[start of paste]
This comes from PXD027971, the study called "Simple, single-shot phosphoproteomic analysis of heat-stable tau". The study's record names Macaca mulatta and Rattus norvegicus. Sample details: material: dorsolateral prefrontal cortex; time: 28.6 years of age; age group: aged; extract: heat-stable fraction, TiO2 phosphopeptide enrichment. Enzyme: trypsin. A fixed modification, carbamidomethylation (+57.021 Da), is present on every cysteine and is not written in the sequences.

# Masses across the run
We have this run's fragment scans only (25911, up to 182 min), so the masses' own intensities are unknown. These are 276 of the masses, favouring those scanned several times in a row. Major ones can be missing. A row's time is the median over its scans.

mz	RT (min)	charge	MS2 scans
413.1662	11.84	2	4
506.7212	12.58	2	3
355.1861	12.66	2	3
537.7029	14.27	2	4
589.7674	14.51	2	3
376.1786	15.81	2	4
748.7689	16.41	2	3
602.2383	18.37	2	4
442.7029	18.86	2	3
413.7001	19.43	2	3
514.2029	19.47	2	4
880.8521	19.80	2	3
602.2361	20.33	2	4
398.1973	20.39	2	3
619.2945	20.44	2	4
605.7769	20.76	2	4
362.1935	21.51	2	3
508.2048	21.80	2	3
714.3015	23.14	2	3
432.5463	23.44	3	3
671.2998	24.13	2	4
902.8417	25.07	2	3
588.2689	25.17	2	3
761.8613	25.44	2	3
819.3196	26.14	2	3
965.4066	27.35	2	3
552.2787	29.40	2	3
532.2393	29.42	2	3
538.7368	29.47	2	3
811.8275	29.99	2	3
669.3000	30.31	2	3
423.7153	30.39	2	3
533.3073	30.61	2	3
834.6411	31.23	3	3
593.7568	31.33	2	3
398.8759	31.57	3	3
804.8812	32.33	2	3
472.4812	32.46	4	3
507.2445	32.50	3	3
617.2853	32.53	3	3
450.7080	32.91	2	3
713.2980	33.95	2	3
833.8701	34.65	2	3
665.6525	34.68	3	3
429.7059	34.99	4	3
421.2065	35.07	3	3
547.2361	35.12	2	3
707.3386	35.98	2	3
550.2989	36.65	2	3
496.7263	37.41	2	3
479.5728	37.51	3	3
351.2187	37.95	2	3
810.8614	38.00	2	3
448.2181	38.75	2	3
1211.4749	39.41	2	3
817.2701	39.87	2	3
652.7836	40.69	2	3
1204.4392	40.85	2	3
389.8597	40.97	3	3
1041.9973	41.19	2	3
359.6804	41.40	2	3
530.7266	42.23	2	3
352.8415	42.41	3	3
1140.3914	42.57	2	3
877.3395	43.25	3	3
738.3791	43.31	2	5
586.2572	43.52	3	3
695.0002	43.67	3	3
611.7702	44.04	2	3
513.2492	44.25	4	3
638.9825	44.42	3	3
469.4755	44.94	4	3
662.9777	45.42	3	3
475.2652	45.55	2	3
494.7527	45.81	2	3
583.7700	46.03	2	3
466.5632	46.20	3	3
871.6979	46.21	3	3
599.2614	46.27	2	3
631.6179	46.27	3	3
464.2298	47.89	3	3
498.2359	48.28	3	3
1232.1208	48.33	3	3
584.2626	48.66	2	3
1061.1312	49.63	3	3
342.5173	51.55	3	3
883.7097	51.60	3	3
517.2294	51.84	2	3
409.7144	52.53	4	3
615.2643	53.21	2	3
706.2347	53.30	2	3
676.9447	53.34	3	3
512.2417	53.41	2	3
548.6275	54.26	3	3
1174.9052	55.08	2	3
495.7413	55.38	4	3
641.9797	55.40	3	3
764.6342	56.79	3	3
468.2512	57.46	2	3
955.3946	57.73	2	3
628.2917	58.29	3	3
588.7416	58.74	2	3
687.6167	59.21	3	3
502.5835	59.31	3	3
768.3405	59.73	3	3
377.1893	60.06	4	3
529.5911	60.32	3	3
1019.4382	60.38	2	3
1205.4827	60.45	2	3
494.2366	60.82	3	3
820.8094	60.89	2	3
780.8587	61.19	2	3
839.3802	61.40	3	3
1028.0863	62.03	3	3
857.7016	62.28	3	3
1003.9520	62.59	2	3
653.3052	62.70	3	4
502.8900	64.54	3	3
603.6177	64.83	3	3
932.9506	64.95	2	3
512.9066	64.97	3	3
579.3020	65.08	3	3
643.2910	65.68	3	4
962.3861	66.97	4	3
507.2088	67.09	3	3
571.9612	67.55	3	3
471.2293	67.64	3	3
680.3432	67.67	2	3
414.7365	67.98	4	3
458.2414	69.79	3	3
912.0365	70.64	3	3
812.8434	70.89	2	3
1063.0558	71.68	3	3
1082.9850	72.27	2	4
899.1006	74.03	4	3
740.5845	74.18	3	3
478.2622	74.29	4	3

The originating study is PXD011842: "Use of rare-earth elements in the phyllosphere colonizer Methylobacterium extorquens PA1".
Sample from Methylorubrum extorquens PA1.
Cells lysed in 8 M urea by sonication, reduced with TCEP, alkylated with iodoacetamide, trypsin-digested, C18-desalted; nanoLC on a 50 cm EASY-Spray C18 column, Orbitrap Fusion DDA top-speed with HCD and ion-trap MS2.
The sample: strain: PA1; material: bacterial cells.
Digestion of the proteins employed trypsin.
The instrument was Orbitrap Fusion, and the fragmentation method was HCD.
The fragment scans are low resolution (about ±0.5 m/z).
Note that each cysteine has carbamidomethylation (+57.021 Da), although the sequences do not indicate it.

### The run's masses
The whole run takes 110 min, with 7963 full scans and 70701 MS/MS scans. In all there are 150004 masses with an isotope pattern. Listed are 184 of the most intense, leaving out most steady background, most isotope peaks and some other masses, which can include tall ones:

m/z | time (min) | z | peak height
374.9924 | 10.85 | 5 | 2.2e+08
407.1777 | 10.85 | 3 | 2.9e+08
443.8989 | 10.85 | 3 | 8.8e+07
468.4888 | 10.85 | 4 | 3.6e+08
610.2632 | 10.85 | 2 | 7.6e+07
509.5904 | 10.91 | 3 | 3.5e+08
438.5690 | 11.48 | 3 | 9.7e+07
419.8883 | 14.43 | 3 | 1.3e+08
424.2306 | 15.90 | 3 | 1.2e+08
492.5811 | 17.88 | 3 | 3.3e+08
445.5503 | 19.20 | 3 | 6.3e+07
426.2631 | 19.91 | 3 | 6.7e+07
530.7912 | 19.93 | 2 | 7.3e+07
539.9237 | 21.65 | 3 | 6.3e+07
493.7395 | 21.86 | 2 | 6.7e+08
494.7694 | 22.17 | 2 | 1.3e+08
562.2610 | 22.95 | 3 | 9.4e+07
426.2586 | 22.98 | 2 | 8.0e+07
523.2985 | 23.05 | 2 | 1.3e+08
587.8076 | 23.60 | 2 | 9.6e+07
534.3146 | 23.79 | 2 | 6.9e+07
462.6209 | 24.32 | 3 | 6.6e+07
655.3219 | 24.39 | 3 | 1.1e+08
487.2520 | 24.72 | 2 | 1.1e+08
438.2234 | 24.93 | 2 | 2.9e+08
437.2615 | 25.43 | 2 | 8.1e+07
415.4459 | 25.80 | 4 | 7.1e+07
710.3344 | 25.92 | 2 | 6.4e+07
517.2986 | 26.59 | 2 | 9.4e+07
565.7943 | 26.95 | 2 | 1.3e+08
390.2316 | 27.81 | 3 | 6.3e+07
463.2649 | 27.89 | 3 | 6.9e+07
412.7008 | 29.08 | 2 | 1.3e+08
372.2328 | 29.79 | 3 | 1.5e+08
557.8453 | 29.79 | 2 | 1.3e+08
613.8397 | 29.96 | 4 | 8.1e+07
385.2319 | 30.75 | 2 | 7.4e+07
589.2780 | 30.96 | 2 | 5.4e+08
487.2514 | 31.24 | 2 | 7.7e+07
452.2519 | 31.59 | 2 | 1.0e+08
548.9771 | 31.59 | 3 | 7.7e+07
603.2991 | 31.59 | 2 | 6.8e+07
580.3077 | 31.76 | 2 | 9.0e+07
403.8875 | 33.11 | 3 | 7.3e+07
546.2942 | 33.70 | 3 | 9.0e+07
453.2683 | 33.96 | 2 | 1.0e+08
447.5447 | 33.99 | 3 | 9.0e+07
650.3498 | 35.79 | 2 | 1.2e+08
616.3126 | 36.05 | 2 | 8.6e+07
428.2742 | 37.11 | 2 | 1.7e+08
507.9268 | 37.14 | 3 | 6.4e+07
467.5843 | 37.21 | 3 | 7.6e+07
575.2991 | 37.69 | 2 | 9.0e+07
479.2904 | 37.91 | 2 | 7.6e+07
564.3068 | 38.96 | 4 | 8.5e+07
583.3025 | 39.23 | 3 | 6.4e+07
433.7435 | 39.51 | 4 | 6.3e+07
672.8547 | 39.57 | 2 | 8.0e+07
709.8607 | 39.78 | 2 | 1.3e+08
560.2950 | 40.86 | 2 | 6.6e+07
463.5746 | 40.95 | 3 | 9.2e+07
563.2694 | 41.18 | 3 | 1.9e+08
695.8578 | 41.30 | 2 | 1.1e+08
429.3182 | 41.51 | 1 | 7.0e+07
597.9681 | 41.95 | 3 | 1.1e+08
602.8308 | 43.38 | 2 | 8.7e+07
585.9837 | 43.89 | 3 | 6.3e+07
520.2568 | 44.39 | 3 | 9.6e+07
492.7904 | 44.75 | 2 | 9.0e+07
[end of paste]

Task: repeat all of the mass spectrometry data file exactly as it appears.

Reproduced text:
This comes from PXD027971, the study called "Simple, single-shot phosphoproteomic analysis of heat-stable tau". The study's record names Macaca mulatta and Rattus norvegicus. Sample details: material: dorsolateral prefrontal cortex; time: 28.6 years of age; age group: aged; extract: heat-stable fraction, TiO2 phosphopeptide enrichment. Enzyme: trypsin. A fixed modification, carbamidomethylation (+57.021 Da), is present on every cysteine and is not written in the sequences.

# Masses across the run
We have this run's fragment scans only (25911, up to 182 min), so the masses' own intensities are unknown. These are 276 of the masses, favouring those scanned several times in a row. Major ones can be missing. A row's time is the median over its scans.

mz	RT (min)	charge	MS2 scans
413.1662	11.84	2	4
506.7212	12.58	2	3
355.1861	12.66	2	3
537.7029	14.27	2	4
589.7674	14.51	2	3
376.1786	15.81	2	4
748.7689	16.41	2	3
602.2383	18.37	2	4
442.7029	18.86	2	3
413.7001	19.43	2	3
514.2029	19.47	2	4
880.8521	19.80	2	3
602.2361	20.33	2	4
398.1973	20.39	2	3
619.2945	20.44	2	4
605.7769	20.76	2	4
362.1935	21.51	2	3
508.2048	21.80	2	3
714.3015	23.14	2	3
432.5463	23.44	3	3
671.2998	24.13	2	4
902.8417	25.07	2	3
588.2689	25.17	2	3
761.8613	25.44	2	3
819.3196	26.14	2	3
965.4066	27.35	2	3
552.2787	29.40	2	3
532.2393	29.42	2	3
538.7368	29.47	2	3
811.8275	29.99	2	3
669.3000	30.31	2	3
423.7153	30.39	2	3
533.3073	30.61	2	3
834.6411	31.23	3	3
593.7568	31.33	2	3
398.8759	31.57	3	3
804.8812	32.33	2	3
472.4812	32.46	4	3
507.2445	32.50	3	3
617.2853	32.53	3	3
450.7080	32.91	2	3
713.2980	33.95	2	3
833.8701	34.65	2	3
665.6525	34.68	3	3
429.7059	34.99	4	3
421.2065	35.07	3	3
547.2361	35.12	2	3
707.3386	35.98	2	3
550.2989	36.65	2	3
496.7263	37.41	2	3
479.5728	37.51	3	3
351.2187	37.95	2	3
810.8614	38.00	2	3
448.2181	38.75	2	3
1211.4749	39.41	2	3
817.2701	39.87	2	3
652.7836	40.69	2	3
1204.4392	40.85	2	3
389.8597	40.97	3	3
1041.9973	41.19	2	3
359.6804	41.40	2	3
530.7266	42.23	2	3
352.8415	42.41	3	3
1140.3914	42.57	2	3
877.3395	43.25	3	3
738.3791	43.31	2	5
586.2572	43.52	3	3
695.0002	43.67	3	3
611.7702	44.04	2	3
513.2492	44.25	4	3
638.9825	44.42	3	3
469.4755	44.94	4	3
662.9777	45.42	3	3
475.2652	45.55	2	3
494.7527	45.81	2	3
583.7700	46.03	2	3
466.5632	46.20	3	3
871.6979	46.21	3	3
599.2614	46.27	2	3
631.6179	46.27	3	3
464.2298	47.89	3	3
498.2359	48.28	3	3
1232.1208	48.33	3	3
584.2626	48.66	2	3
1061.1312	49.63	3	3
342.5173	51.55	3	3
883.7097	51.60	3	3
517.2294	51.84	2	3
409.7144	52.53	4	3
615.2643	53.21	2	3
706.2347	53.30	2	3
676.9447	53.34	3	3
512.2417	53.41	2	3
548.6275	54.26	3	3
1174.9052	55.08	2	3
495.7413	55.38	4	3
641.9797	55.40	3	3
764.6342	56.79	3	3
468.2512	57.46	2	3
955.3946	57.73	2	3
628.2917	58.29	3	3
588.7416	58.74	2	3
687.6167	59.21	3	3
502.5835	59.31	3	3
768.3405	59.73	3	3
377.1893	60.06	4	3
529.5911	60.32	3	3
1019.4382	60.38	2	3
1205.4827	60.45	2	3
494.2366	60.82	3	3
820.8094	60.89	2	3
780.8587	61.19	2	3
839.3802	61.40	3	3
1028.0863	62.03	3	3
857.7016	62.28	3	3
1003.9520	62.59	2	3
653.3052	62.70	3	4
502.8900	64.54	3	3
603.6177	64.83	3	3
932.9506	64.95	2	3
512.9066	64.97	3	3
579.3020	65.08	3	3
643.2910	65.68	3	4
962.3861	66.97	4	3
507.2088	67.09	3	3
571.9612	67.55	3	3
471.2293	67.64	3	3
680.3432	67.67	2	3
414.7365	67.98	4	3
458.2414	69.79	3	3
912.0365	70.64	3	3
812.8434	70.89	2	3
1063.0558	71.68	3	3
1082.9850	72.27	2	4
899.1006	74.03	4	3
740.5845	74.18	3	3
478.2622	74.29	4	3

The originating study is PXD011842: "Use of rare-earth elements in the phyllosphere colonizer Methylobacterium extorquens PA1".
Sample from Methylorubrum extorquens PA1.
Cells lysed in 8 M urea by sonication, reduced with TCEP, alkylated with iodoacetamide, trypsin-digested, C18-desalted; nanoLC on a 50 cm EASY-Spray C18 column, Orbitrap Fusion DDA top-speed with HCD and ion-trap MS2.
The sample: strain: PA1; material: bacterial cells.
Digestion of the proteins employed trypsin.
The instrument was Orbitrap Fusion, and the fragmentation method was HCD.
The fragment scans are low resolution (about ±0.5 m/z).
Note that each cysteine has carbamidomethylation (+57.021 Da), although the sequences do not indicate it.

### The run's masses
The whole run takes 110 min, with 7963 full scans and 70701 MS/MS scans. In all there are 150004 masses with an isotope pattern. Listed are 184 of the most intense, leaving out most steady background, most isotope peaks and some other masses, which can include tall ones:

m/z | time (min) | z | peak height
374.9924 | 10.85 | 5 | 2.2e+08
407.1777 | 10.85 | 3 | 2.9e+08
443.8989 | 10.85 | 3 | 8.8e+07
468.4888 | 10.85 | 4 | 3.6e+08
610.2632 | 10.85 | 2 | 7.6e+07
509.5904 | 10.91 | 3 | 3.5e+08
438.5690 | 11.48 | 3 | 9.7e+07
419.8883 | 14.43 | 3 | 1.3e+08
424.2306 | 15.90 | 3 | 1.2e+08
492.5811 | 17.88 | 3 | 3.3e+08
445.5503 | 19.20 | 3 | 6.3e+07
426.2631 | 19.91 | 3 | 6.7e+07
530.7912 | 19.93 | 2 | 7.3e+07
539.9237 | 21.65 | 3 | 6.3e+07
493.7395 | 21.86 | 2 | 6.7e+08
494.7694 | 22.17 | 2 | 1.3e+08
562.2610 | 22.95 | 3 | 9.4e+07
426.2586 | 22.98 | 2 | 8.0e+07
523.2985 | 23.05 | 2 | 1.3e+08
587.8076 | 23.60 | 2 | 9.6e+07
534.3146 | 23.79 | 2 | 6.9e+07
462.6209 | 24.32 | 3 | 6.6e+07
655.3219 | 24.39 | 3 | 1.1e+08
487.2520 | 24.72 | 2 | 1.1e+08
438.2234 | 24.93 | 2 | 2.9e+08
437.2615 | 25.43 | 2 | 8.1e+07
415.4459 | 25.80 | 4 | 7.1e+07
710.3344 | 25.92 | 2 | 6.4e+07
517.2986 | 26.59 | 2 | 9.4e+07
565.7943 | 26.95 | 2 | 1.3e+08
390.2316 | 27.81 | 3 | 6.3e+07
463.2649 | 27.89 | 3 | 6.9e+07
412.7008 | 29.08 | 2 | 1.3e+08
372.2328 | 29.79 | 3 | 1.5e+08
557.8453 | 29.79 | 2 | 1.3e+08
613.8397 | 29.96 | 4 | 8.1e+07
385.2319 | 30.75 | 2 | 7.4e+07
589.2780 | 30.96 | 2 | 5.4e+08
487.2514 | 31.24 | 2 | 7.7e+07
452.2519 | 31.59 | 2 | 1.0e+08
548.9771 | 31.59 | 3 | 7.7e+07
603.2991 | 31.59 | 2 | 6.8e+07
580.3077 | 31.76 | 2 | 9.0e+07
403.8875 | 33.11 | 3 | 7.3e+07
546.2942 | 33.70 | 3 | 9.0e+07
453.2683 | 33.96 | 2 | 1.0e+08
447.5447 | 33.99 | 3 | 9.0e+07
650.3498 | 35.79 | 2 | 1.2e+08
616.3126 | 36.05 | 2 | 8.6e+07
428.2742 | 37.11 | 2 | 1.7e+08
507.9268 | 37.14 | 3 | 6.4e+07
467.5843 | 37.21 | 3 | 7.6e+07
575.2991 | 37.69 | 2 | 9.0e+07
479.2904 | 37.91 | 2 | 7.6e+07
564.3068 | 38.96 | 4 | 8.5e+07
583.3025 | 39.23 | 3 | 6.4e+07
433.7435 | 39.51 | 4 | 6.3e+07
672.8547 | 39.57 | 2 | 8.0e+07
709.8607 | 39.78 | 2 | 1.3e+08
560.2950 | 40.86 | 2 | 6.6e+07
463.5746 | 40.95 | 3 | 9.2e+07
563.2694 | 41.18 | 3 | 1.9e+08
695.8578 | 41.30 | 2 | 1.1e+08
429.3182 | 41.51 | 1 | 7.0e+07
597.9681 | 41.95 | 3 | 1.1e+08
602.8308 | 43.38 | 2 | 8.7e+07
585.9837 | 43.89 | 3 | 6.3e+07
520.2568 | 44.39 | 3 | 9.6e+07
492.7904 | 44.75 | 2 | 9.0e+07